Monday, February 9, 2015

Don't jump to conclusions about that JAMA surgical readmissions paper

On February 3, JAMA published a paper online about readmission rates after surgery. The focus of most tweets was on the most common cause for readmission—surgical site infections (SSIs)—in 19.5% of readmitted patients.

At first glance, this suggests that infection rates after surgery were 19.5%, but that is not so. The paper said that 19.5% of the readmissions were caused by infections.

Of 498,875 total operations reviewed, only 30,270 (6.1%) were readmitted for any reason, and only 5576 (1%) of all patients were readmitted for SSIs.

According to the full text of the paper, the authors had two main points:

One, "because most readmissions were attributable to well-described postoperative complications, readmissions after surgery are mostly a proxy measure for postdischarge complications and in effect penalize hospitals twice [my emphasis] for postoperative complications (ie, other pay-for-performance programs include postoperative complications such as SSI)."

Two, "the majority of hospital readmissions were related to SSI and ileus [non-mechanical failure of bowel peristalsis]. Identifying clinical interventions to reduce the occurrence of these complications to below current levels has been challenging."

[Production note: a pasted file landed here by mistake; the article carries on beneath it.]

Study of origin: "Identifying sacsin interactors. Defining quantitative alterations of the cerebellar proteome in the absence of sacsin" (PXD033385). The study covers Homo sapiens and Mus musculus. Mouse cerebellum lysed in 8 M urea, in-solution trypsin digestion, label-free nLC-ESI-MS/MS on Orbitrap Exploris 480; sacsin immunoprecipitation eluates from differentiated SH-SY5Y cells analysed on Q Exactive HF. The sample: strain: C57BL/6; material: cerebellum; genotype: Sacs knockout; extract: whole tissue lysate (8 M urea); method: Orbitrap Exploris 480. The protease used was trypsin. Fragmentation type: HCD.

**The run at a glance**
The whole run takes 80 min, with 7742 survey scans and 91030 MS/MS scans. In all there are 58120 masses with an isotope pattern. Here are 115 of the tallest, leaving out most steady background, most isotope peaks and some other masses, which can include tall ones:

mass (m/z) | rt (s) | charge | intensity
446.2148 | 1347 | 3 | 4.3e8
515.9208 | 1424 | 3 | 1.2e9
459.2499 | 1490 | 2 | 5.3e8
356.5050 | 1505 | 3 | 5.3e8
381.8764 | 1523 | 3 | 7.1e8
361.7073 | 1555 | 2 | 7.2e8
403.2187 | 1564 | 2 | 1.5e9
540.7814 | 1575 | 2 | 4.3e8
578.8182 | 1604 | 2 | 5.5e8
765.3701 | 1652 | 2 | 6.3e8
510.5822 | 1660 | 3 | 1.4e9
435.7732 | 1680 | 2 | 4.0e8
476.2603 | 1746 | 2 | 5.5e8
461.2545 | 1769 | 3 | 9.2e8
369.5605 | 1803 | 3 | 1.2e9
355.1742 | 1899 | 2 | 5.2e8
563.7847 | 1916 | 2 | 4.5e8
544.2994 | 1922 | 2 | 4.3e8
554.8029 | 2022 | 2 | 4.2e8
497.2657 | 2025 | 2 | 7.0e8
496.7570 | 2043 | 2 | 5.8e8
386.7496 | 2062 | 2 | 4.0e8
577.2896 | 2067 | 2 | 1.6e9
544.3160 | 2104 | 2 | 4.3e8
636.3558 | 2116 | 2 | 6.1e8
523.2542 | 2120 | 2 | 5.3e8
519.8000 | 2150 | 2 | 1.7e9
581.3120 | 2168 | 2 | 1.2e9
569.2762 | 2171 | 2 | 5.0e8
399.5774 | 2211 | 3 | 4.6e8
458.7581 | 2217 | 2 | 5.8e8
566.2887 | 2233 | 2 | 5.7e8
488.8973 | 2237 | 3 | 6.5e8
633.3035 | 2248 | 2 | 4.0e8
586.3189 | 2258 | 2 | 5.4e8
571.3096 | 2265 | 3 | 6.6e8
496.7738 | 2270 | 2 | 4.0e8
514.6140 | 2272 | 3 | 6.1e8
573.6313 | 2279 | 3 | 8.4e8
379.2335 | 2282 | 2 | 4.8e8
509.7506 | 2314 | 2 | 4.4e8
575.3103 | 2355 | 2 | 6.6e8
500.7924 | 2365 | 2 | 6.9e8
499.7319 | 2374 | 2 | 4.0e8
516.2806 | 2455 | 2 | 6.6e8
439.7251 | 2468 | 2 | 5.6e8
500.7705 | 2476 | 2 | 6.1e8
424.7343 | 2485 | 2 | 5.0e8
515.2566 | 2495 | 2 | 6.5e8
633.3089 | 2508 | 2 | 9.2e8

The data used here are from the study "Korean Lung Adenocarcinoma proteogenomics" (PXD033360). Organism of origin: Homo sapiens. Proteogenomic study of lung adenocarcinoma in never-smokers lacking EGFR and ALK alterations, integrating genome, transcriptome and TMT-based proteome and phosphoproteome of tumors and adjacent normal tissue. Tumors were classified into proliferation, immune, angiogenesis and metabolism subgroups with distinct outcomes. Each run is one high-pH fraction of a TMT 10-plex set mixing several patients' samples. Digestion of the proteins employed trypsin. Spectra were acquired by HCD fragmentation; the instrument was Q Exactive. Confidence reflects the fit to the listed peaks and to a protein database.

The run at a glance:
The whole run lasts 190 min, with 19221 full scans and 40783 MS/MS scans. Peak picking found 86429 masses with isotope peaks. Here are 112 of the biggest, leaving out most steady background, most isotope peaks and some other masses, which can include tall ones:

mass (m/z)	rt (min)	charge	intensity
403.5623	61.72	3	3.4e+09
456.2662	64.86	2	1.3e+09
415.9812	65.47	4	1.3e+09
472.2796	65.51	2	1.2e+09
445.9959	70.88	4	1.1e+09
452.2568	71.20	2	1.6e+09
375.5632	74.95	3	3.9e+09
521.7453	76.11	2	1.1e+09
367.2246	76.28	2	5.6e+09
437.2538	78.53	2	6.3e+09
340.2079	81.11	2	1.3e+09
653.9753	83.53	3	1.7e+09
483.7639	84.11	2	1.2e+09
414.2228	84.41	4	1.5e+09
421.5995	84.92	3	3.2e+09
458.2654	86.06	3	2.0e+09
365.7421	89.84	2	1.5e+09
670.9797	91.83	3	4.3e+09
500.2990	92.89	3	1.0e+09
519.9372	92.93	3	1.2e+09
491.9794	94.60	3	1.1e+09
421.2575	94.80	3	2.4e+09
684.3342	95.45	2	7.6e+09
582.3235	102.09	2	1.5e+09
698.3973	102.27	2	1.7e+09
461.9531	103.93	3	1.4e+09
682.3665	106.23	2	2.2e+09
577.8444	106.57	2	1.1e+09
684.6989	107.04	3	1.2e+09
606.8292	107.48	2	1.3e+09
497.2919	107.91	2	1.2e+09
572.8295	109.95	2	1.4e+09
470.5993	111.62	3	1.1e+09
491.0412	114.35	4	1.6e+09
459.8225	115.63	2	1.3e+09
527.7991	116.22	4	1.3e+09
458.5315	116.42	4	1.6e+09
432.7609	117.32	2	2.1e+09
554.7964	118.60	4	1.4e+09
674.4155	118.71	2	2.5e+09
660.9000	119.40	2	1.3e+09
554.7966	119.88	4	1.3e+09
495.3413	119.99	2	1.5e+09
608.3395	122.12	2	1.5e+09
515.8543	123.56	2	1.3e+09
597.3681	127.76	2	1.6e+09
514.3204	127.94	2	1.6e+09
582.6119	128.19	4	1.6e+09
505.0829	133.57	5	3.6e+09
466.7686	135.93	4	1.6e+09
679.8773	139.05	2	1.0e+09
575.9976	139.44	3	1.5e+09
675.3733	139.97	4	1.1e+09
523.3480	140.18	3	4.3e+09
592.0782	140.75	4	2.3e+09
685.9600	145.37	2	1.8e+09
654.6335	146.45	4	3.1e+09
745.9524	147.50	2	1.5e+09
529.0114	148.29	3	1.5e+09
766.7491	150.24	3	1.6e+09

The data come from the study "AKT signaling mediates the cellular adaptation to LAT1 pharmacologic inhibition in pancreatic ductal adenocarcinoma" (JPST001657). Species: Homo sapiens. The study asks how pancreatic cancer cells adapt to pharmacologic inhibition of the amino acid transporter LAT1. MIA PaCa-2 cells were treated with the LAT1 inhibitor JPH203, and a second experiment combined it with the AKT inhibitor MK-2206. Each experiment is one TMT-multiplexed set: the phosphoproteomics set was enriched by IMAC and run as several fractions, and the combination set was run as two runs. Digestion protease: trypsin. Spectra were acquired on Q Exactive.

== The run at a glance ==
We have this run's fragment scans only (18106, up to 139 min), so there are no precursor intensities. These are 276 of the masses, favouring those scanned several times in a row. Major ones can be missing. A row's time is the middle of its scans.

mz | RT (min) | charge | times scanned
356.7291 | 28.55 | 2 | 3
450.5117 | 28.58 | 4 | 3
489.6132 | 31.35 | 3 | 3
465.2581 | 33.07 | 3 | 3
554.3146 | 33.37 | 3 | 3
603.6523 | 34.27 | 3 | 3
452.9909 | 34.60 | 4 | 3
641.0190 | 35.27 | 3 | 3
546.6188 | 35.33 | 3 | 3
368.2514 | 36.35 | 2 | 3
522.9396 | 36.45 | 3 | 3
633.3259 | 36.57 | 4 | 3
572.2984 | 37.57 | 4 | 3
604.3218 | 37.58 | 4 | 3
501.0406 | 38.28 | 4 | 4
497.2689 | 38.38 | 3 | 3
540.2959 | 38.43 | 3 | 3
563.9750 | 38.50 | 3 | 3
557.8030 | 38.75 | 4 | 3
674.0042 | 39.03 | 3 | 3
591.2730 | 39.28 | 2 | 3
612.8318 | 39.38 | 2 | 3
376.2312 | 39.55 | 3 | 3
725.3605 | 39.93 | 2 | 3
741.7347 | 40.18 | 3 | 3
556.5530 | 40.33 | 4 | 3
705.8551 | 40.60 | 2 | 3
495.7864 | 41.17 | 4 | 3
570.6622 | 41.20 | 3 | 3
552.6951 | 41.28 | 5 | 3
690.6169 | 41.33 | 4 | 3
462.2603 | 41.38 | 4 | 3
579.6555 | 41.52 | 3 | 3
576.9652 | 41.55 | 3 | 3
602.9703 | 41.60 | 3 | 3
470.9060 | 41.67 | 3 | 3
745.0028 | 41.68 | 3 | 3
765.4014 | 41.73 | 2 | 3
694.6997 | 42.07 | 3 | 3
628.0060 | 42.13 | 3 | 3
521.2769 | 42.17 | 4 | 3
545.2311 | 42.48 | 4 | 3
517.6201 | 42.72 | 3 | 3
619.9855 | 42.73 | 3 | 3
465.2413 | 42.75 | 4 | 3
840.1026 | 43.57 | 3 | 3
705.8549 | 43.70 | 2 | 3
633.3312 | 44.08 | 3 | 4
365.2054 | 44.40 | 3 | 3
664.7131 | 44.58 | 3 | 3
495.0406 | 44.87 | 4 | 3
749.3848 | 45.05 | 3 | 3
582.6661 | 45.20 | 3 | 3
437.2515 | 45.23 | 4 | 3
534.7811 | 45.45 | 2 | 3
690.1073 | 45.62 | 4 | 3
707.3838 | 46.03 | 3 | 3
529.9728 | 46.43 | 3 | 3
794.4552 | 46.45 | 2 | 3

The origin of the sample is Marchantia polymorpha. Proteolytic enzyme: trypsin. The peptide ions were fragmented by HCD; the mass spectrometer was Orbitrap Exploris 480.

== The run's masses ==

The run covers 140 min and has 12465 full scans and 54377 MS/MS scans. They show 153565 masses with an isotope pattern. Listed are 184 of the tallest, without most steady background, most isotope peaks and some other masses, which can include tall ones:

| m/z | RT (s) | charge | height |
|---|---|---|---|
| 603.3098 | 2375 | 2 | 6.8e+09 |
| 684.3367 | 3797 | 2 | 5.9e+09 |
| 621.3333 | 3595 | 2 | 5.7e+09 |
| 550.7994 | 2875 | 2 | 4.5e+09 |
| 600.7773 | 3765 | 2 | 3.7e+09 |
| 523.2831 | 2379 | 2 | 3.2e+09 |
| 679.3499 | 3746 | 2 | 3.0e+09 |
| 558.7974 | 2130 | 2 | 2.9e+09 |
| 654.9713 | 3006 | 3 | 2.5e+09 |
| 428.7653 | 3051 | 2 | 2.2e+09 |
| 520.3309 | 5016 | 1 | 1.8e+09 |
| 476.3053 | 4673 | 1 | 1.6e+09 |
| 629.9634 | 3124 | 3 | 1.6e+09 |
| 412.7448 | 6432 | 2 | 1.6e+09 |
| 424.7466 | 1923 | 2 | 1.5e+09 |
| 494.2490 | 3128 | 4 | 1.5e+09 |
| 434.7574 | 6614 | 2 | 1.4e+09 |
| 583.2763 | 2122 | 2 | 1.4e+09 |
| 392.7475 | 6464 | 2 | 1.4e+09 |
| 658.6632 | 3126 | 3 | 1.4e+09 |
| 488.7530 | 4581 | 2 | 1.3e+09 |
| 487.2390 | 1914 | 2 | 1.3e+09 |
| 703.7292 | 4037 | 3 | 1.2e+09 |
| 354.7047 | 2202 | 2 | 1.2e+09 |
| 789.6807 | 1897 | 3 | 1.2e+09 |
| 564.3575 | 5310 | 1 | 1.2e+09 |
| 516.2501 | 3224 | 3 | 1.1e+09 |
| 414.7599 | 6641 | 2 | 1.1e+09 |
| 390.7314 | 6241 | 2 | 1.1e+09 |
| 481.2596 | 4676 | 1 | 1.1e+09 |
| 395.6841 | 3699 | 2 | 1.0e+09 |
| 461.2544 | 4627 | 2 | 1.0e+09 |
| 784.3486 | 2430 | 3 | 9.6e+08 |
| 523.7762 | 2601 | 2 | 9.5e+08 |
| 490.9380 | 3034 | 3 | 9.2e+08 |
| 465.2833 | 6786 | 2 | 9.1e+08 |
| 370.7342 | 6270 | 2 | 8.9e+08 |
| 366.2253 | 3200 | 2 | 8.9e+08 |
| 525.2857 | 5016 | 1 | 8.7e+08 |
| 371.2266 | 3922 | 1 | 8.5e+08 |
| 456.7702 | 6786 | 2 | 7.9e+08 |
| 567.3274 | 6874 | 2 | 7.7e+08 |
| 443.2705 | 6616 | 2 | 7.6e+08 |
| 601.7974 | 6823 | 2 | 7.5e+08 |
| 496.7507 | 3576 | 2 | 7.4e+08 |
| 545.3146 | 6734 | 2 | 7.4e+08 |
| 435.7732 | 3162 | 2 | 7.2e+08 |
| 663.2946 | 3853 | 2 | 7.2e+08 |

An article about the paper in US News quoted an editorial by Lucian Leape who said "system-wide changes need to be made." One such system change, the Surgical Care Improvement Project (SCIP), has been ongoing for more than 10 years.

The paper confirms what I wrote in 2010 about SCIP and other process measures and points out that "Most hospitals in the United States have high adherence rates for the SCIP SSI-prevention process measures; however, compliance with these process measures has not been shown to be strongly associated with reduced SSI rates."

And I am unaware of a conclusive study showing that the incidence of postoperative ileus can be lowered by any intervention.

I agree with the comments of the paper's authors who say, "It is important to note that many readmissions may be unavoidable and are actually the correct course of action for surgical patients. [My emphasis] Many complications should be treated in the inpatient setting, and surgeons should not be deterred from readmitting patients because of concerns about quality measure performance and resulting penalties."

Every effort should be made to lower the infection rates of all procedures. But this paper's results should be viewed not with alarm, but rather as reassurance that the problem is not out of control.


artiger said...

Sounds like some people didn't really read the article. Engage brain before mouth/fingers.

Anonymous said...

Greater than 5500 readmitted. Who is paying for the readmission? The hospital or the patient? Even if it is the patients' insurance, lifetime caps can make that an issue.

Skeptical Scalpel said...

They may have read the article but the emphasis from their tweets was misplaced.

If the patients had insurance, it would have paid. If uninsured, the patient pays. The point is, many readmissions cannot be prevented.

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